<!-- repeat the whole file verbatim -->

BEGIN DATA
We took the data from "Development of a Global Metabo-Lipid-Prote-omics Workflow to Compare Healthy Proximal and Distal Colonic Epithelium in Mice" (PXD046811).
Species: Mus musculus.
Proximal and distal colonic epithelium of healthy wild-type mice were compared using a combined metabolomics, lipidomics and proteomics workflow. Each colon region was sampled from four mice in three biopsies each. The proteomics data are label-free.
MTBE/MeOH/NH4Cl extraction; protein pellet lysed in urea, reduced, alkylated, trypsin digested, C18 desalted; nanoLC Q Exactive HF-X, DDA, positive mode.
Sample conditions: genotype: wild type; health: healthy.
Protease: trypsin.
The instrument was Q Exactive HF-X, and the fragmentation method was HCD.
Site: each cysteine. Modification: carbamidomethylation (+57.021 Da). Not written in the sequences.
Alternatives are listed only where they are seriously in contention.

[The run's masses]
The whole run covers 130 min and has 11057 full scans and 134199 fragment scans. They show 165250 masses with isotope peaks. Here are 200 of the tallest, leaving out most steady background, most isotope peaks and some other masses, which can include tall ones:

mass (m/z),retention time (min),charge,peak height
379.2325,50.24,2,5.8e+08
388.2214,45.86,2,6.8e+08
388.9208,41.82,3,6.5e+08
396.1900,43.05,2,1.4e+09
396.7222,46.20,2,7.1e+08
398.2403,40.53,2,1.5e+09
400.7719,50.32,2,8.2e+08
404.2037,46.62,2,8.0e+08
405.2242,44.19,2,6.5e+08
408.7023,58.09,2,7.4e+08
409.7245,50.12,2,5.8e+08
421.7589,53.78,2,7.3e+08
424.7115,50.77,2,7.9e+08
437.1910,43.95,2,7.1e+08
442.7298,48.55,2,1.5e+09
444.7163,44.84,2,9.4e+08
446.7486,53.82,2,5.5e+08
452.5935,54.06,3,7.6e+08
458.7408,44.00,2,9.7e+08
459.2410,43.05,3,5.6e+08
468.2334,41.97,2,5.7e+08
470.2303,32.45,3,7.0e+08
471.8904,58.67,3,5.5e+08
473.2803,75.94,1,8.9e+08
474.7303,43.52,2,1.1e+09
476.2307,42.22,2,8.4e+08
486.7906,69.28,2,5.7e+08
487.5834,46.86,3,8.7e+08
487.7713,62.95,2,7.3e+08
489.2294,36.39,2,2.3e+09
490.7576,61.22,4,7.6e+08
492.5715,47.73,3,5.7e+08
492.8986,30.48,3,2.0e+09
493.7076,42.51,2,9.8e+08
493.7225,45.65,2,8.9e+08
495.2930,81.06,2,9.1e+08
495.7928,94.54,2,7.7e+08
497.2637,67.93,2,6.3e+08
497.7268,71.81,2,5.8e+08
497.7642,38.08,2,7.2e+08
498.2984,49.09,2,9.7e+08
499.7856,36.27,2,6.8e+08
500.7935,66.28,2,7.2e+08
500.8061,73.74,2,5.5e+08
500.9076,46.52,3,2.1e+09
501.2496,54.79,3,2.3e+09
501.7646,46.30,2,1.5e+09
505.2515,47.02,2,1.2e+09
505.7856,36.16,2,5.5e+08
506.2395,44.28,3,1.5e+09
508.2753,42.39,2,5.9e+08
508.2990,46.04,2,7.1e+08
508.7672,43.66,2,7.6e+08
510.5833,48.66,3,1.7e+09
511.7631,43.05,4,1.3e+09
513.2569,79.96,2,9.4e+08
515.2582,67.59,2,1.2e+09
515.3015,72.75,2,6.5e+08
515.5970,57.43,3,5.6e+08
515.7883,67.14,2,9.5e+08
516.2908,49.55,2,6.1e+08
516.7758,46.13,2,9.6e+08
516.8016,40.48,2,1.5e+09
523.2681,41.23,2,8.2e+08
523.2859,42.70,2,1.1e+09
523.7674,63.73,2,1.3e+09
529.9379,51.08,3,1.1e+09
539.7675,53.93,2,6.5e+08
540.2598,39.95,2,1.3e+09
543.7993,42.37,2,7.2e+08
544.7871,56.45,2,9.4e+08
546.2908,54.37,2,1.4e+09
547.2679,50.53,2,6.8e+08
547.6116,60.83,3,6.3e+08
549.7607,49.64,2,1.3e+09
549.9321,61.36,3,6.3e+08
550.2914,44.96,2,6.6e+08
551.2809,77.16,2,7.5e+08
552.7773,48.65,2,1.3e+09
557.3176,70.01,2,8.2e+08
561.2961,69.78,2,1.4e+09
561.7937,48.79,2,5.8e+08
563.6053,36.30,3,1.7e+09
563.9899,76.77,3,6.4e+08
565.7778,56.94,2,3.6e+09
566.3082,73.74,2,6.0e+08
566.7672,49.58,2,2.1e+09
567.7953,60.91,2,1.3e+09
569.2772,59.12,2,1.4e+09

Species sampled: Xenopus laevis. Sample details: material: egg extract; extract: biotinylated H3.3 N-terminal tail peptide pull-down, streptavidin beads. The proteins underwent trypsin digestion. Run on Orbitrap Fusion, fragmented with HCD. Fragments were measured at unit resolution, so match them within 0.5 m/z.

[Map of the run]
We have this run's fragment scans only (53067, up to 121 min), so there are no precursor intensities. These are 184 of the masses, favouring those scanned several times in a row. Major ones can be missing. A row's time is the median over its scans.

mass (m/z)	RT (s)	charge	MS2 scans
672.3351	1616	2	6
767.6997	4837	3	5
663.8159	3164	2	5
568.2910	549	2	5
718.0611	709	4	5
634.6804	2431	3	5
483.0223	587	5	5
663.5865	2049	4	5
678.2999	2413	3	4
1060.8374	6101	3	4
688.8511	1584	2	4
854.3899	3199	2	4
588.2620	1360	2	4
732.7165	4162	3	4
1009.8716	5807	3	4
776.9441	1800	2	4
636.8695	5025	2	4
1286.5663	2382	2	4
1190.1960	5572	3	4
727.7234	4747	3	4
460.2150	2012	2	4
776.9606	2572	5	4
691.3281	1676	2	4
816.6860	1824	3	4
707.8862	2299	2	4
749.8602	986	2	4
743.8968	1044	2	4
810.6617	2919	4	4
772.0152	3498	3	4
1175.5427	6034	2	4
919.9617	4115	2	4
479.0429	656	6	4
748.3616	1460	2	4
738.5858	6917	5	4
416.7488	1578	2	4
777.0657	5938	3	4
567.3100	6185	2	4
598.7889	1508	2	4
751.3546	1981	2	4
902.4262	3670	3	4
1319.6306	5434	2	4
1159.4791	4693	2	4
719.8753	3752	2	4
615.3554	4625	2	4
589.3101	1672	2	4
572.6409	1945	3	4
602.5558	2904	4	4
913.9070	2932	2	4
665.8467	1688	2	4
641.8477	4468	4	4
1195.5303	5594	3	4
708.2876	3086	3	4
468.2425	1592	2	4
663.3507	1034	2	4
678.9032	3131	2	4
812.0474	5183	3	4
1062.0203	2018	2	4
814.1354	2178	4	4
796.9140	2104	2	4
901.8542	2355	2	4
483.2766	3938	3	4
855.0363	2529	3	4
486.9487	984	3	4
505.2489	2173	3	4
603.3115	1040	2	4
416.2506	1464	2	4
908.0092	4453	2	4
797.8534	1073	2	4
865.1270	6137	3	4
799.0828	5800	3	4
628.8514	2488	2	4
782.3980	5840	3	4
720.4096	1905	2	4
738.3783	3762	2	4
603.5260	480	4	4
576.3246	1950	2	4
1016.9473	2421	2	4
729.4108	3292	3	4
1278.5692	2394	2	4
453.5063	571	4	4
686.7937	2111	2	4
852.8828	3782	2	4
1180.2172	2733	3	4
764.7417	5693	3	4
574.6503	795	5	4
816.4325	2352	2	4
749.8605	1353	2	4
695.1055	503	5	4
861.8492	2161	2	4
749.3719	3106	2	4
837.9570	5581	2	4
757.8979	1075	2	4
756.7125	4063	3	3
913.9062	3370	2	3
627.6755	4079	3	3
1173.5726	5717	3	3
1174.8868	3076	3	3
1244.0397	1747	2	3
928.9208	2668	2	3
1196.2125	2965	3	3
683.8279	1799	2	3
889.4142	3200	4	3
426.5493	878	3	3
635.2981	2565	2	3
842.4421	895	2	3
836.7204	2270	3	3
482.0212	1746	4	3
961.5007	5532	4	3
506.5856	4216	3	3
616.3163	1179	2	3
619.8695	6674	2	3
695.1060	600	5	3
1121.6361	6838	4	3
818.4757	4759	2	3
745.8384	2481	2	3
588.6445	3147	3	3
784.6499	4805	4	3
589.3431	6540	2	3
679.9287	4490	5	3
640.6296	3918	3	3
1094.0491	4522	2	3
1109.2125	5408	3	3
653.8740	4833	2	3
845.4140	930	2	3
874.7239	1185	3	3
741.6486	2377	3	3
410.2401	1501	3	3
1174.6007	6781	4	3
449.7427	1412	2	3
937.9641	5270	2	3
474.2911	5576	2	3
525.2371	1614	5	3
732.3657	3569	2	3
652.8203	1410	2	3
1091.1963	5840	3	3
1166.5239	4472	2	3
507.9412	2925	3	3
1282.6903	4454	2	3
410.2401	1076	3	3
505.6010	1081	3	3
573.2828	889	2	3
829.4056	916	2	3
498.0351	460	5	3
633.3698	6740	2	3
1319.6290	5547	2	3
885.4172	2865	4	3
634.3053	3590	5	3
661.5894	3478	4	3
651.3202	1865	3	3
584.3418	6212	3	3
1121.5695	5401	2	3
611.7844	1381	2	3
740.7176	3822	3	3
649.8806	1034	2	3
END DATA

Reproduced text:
We took the data from "Development of a Global Metabo-Lipid-Prote-omics Workflow to Compare Healthy Proximal and Distal Colonic Epithelium in Mice" (PXD046811).
Species: Mus musculus.
Proximal and distal colonic epithelium of healthy wild-type mice were compared using a combined metabolomics, lipidomics and proteomics workflow. Each colon region was sampled from four mice in three biopsies each. The proteomics data are label-free.
MTBE/MeOH/NH4Cl extraction; protein pellet lysed in urea, reduced, alkylated, trypsin digested, C18 desalted; nanoLC Q Exactive HF-X, DDA, positive mode.
Sample conditions: genotype: wild type; health: healthy.
Protease: trypsin.
The instrument was Q Exactive HF-X, and the fragmentation method was HCD.
Site: each cysteine. Modification: carbamidomethylation (+57.021 Da). Not written in the sequences.
Alternatives are listed only where they are seriously in contention.

[The run's masses]
The whole run covers 130 min and has 11057 full scans and 134199 fragment scans. They show 165250 masses with isotope peaks. Here are 200 of the tallest, leaving out most steady background, most isotope peaks and some other masses, which can include tall ones:

mass (m/z),retention time (min),charge,peak height
379.2325,50.24,2,5.8e+08
388.2214,45.86,2,6.8e+08
388.9208,41.82,3,6.5e+08
396.1900,43.05,2,1.4e+09
396.7222,46.20,2,7.1e+08
398.2403,40.53,2,1.5e+09
400.7719,50.32,2,8.2e+08
404.2037,46.62,2,8.0e+08
405.2242,44.19,2,6.5e+08
408.7023,58.09,2,7.4e+08
409.7245,50.12,2,5.8e+08
421.7589,53.78,2,7.3e+08
424.7115,50.77,2,7.9e+08
437.1910,43.95,2,7.1e+08
442.7298,48.55,2,1.5e+09
444.7163,44.84,2,9.4e+08
446.7486,53.82,2,5.5e+08
452.5935,54.06,3,7.6e+08
458.7408,44.00,2,9.7e+08
459.2410,43.05,3,5.6e+08
468.2334,41.97,2,5.7e+08
470.2303,32.45,3,7.0e+08
471.8904,58.67,3,5.5e+08
473.2803,75.94,1,8.9e+08
474.7303,43.52,2,1.1e+09
476.2307,42.22,2,8.4e+08
486.7906,69.28,2,5.7e+08
487.5834,46.86,3,8.7e+08
487.7713,62.95,2,7.3e+08
489.2294,36.39,2,2.3e+09
490.7576,61.22,4,7.6e+08
492.5715,47.73,3,5.7e+08
492.8986,30.48,3,2.0e+09
493.7076,42.51,2,9.8e+08
493.7225,45.65,2,8.9e+08
495.2930,81.06,2,9.1e+08
495.7928,94.54,2,7.7e+08
497.2637,67.93,2,6.3e+08
497.7268,71.81,2,5.8e+08
497.7642,38.08,2,7.2e+08
498.2984,49.09,2,9.7e+08
499.7856,36.27,2,6.8e+08
500.7935,66.28,2,7.2e+08
500.8061,73.74,2,5.5e+08
500.9076,46.52,3,2.1e+09
501.2496,54.79,3,2.3e+09
501.7646,46.30,2,1.5e+09
505.2515,47.02,2,1.2e+09
505.7856,36.16,2,5.5e+08
506.2395,44.28,3,1.5e+09
508.2753,42.39,2,5.9e+08
508.2990,46.04,2,7.1e+08
508.7672,43.66,2,7.6e+08
510.5833,48.66,3,1.7e+09
511.7631,43.05,4,1.3e+09
513.2569,79.96,2,9.4e+08
515.2582,67.59,2,1.2e+09
515.3015,72.75,2,6.5e+08
515.5970,57.43,3,5.6e+08
515.7883,67.14,2,9.5e+08
516.2908,49.55,2,6.1e+08
516.7758,46.13,2,9.6e+08
516.8016,40.48,2,1.5e+09
523.2681,41.23,2,8.2e+08
523.2859,42.70,2,1.1e+09
523.7674,63.73,2,1.3e+09
529.9379,51.08,3,1.1e+09
539.7675,53.93,2,6.5e+08
540.2598,39.95,2,1.3e+09
543.7993,42.37,2,7.2e+08
544.7871,56.45,2,9.4e+08
546.2908,54.37,2,1.4e+09
547.2679,50.53,2,6.8e+08
547.6116,60.83,3,6.3e+08
549.7607,49.64,2,1.3e+09
549.9321,61.36,3,6.3e+08
550.2914,44.96,2,6.6e+08
551.2809,77.16,2,7.5e+08
552.7773,48.65,2,1.3e+09
557.3176,70.01,2,8.2e+08
561.2961,69.78,2,1.4e+09
561.7937,48.79,2,5.8e+08
563.6053,36.30,3,1.7e+09
563.9899,76.77,3,6.4e+08
565.7778,56.94,2,3.6e+09
566.3082,73.74,2,6.0e+08
566.7672,49.58,2,2.1e+09
567.7953,60.91,2,1.3e+09
569.2772,59.12,2,1.4e+09

Species sampled: Xenopus laevis. Sample details: material: egg extract; extract: biotinylated H3.3 N-terminal tail peptide pull-down, streptavidin beads. The proteins underwent trypsin digestion. Run on Orbitrap Fusion, fragmented with HCD. Fragments were measured at unit resolution, so match them within 0.5 m/z.

[Map of the run]
We have this run's fragment scans only (53067, up to 121 min), so there are no precursor intensities. These are 184 of the masses, favouring those scanned several times in a row. Major ones can be missing. A row's time is the median over its scans.

mass (m/z)	RT (s)	charge	MS2 scans
672.3351	1616	2	6
767.6997	4837	3	5
663.8159	3164	2	5
568.2910	549	2	5
718.0611	709	4	5
634.6804	2431	3	5
483.0223	587	5	5
663.5865	2049	4	5
678.2999	2413	3	4
1060.8374	6101	3	4
688.8511	1584	2	4
854.3899	3199	2	4
588.2620	1360	2	4
732.7165	4162	3	4
1009.8716	5807	3	4
776.9441	1800	2	4
636.8695	5025	2	4
1286.5663	2382	2	4
1190.1960	5572	3	4
727.7234	4747	3	4
460.2150	2012	2	4
776.9606	2572	5	4
691.3281	1676	2	4
816.6860	1824	3	4
707.8862	2299	2	4
749.8602	986	2	4
743.8968	1044	2	4
810.6617	2919	4	4
772.0152	3498	3	4
1175.5427	6034	2	4
919.9617	4115	2	4
479.0429	656	6	4
748.3616	1460	2	4
738.5858	6917	5	4
416.7488	1578	2	4
777.0657	5938	3	4
567.3100	6185	2	4
598.7889	1508	2	4
751.3546	1981	2	4
902.4262	3670	3	4
1319.6306	5434	2	4
1159.4791	4693	2	4
719.8753	3752	2	4
615.3554	4625	2	4
589.3101	1672	2	4
572.6409	1945	3	4
602.5558	2904	4	4
913.9070	2932	2	4
665.8467	1688	2	4
641.8477	4468	4	4
1195.5303	5594	3	4
708.2876	3086	3	4
468.2425	1592	2	4
663.3507	1034	2	4
678.9032	3131	2	4
812.0474	5183	3	4
1062.0203	2018	2	4
814.1354	2178	4	4
796.9140	2104	2	4
901.8542	2355	2	4
483.2766	3938	3	4
855.0363	2529	3	4
486.9487	984	3	4
505.2489	2173	3	4
603.3115	1040	2	4
416.2506	1464	2	4
908.0092	4453	2	4
797.8534	1073	2	4
865.1270	6137	3	4
799.0828	5800	3	4
628.8514	2488	2	4
782.3980	5840	3	4
720.4096	1905	2	4
738.3783	3762	2	4
603.5260	480	4	4
576.3246	1950	2	4
1016.9473	2421	2	4
729.4108	3292	3	4
1278.5692	2394	2	4
453.5063	571	4	4
686.7937	2111	2	4
852.8828	3782	2	4
1180.2172	2733	3	4
764.7417	5693	3	4
574.6503	795	5	4
816.4325	2352	2	4
749.8605	1353	2	4
695.1055	503	5	4
861.8492	2161	2	4
749.3719	3106	2	4
837.9570	5581	2	4
757.8979	1075	2	4
756.7125	4063	3	3
913.9062	3370	2	3
627.6755	4079	3	3
1173.5726	5717	3	3
1174.8868	3076	3	3
1244.0397	1747	2	3
928.9208	2668	2	3
1196.2125	2965	3	3
683.8279	1799	2	3
889.4142	3200	4	3
426.5493	878	3	3
635.2981	2565	2	3
842.4421	895	2	3
836.7204	2270	3	3
482.0212	1746	4	3
961.5007	5532	4	3
506.5856	4216	3	3
616.3163	1179	2	3
619.8695	6674	2	3
695.1060	600	5	3
1121.6361	6838	4	3
818.4757	4759	2	3
745.8384	2481	2	3
588.6445	3147	3	3
784.6499	4805	4	3
589.3431	6540	2	3
679.9287	4490	5	3
640.6296	3918	3	3
1094.0491	4522	2	3
1109.2125	5408	3	3
653.8740	4833	2	3
845.4140	930	2	3
874.7239	1185	3	3
741.6486	2377	3	3
410.2401	1501	3	3
1174.6007	6781	4	3
449.7427	1412	2	3
937.9641	5270	2	3
474.2911	5576	2	3
525.2371	1614	5	3
732.3657	3569	2	3
652.8203	1410	2	3
1091.1963	5840	3	3
1166.5239	4472	2	3
507.9412	2925	3	3
1282.6903	4454	2	3
410.2401	1076	3	3
505.6010	1081	3	3
573.2828	889	2	3
829.4056	916	2	3
498.0351	460	5	3
633.3698	6740	2	3
1319.6290	5547	2	3
885.4172	2865	4	3
634.3053	3590	5	3
661.5894	3478	4	3
651.3202	1865	3	3
584.3418	6212	3	3
1121.5695	5401	2	3
611.7844	1381	2	3
740.7176	3822	3	3
649.8806	1034	2	3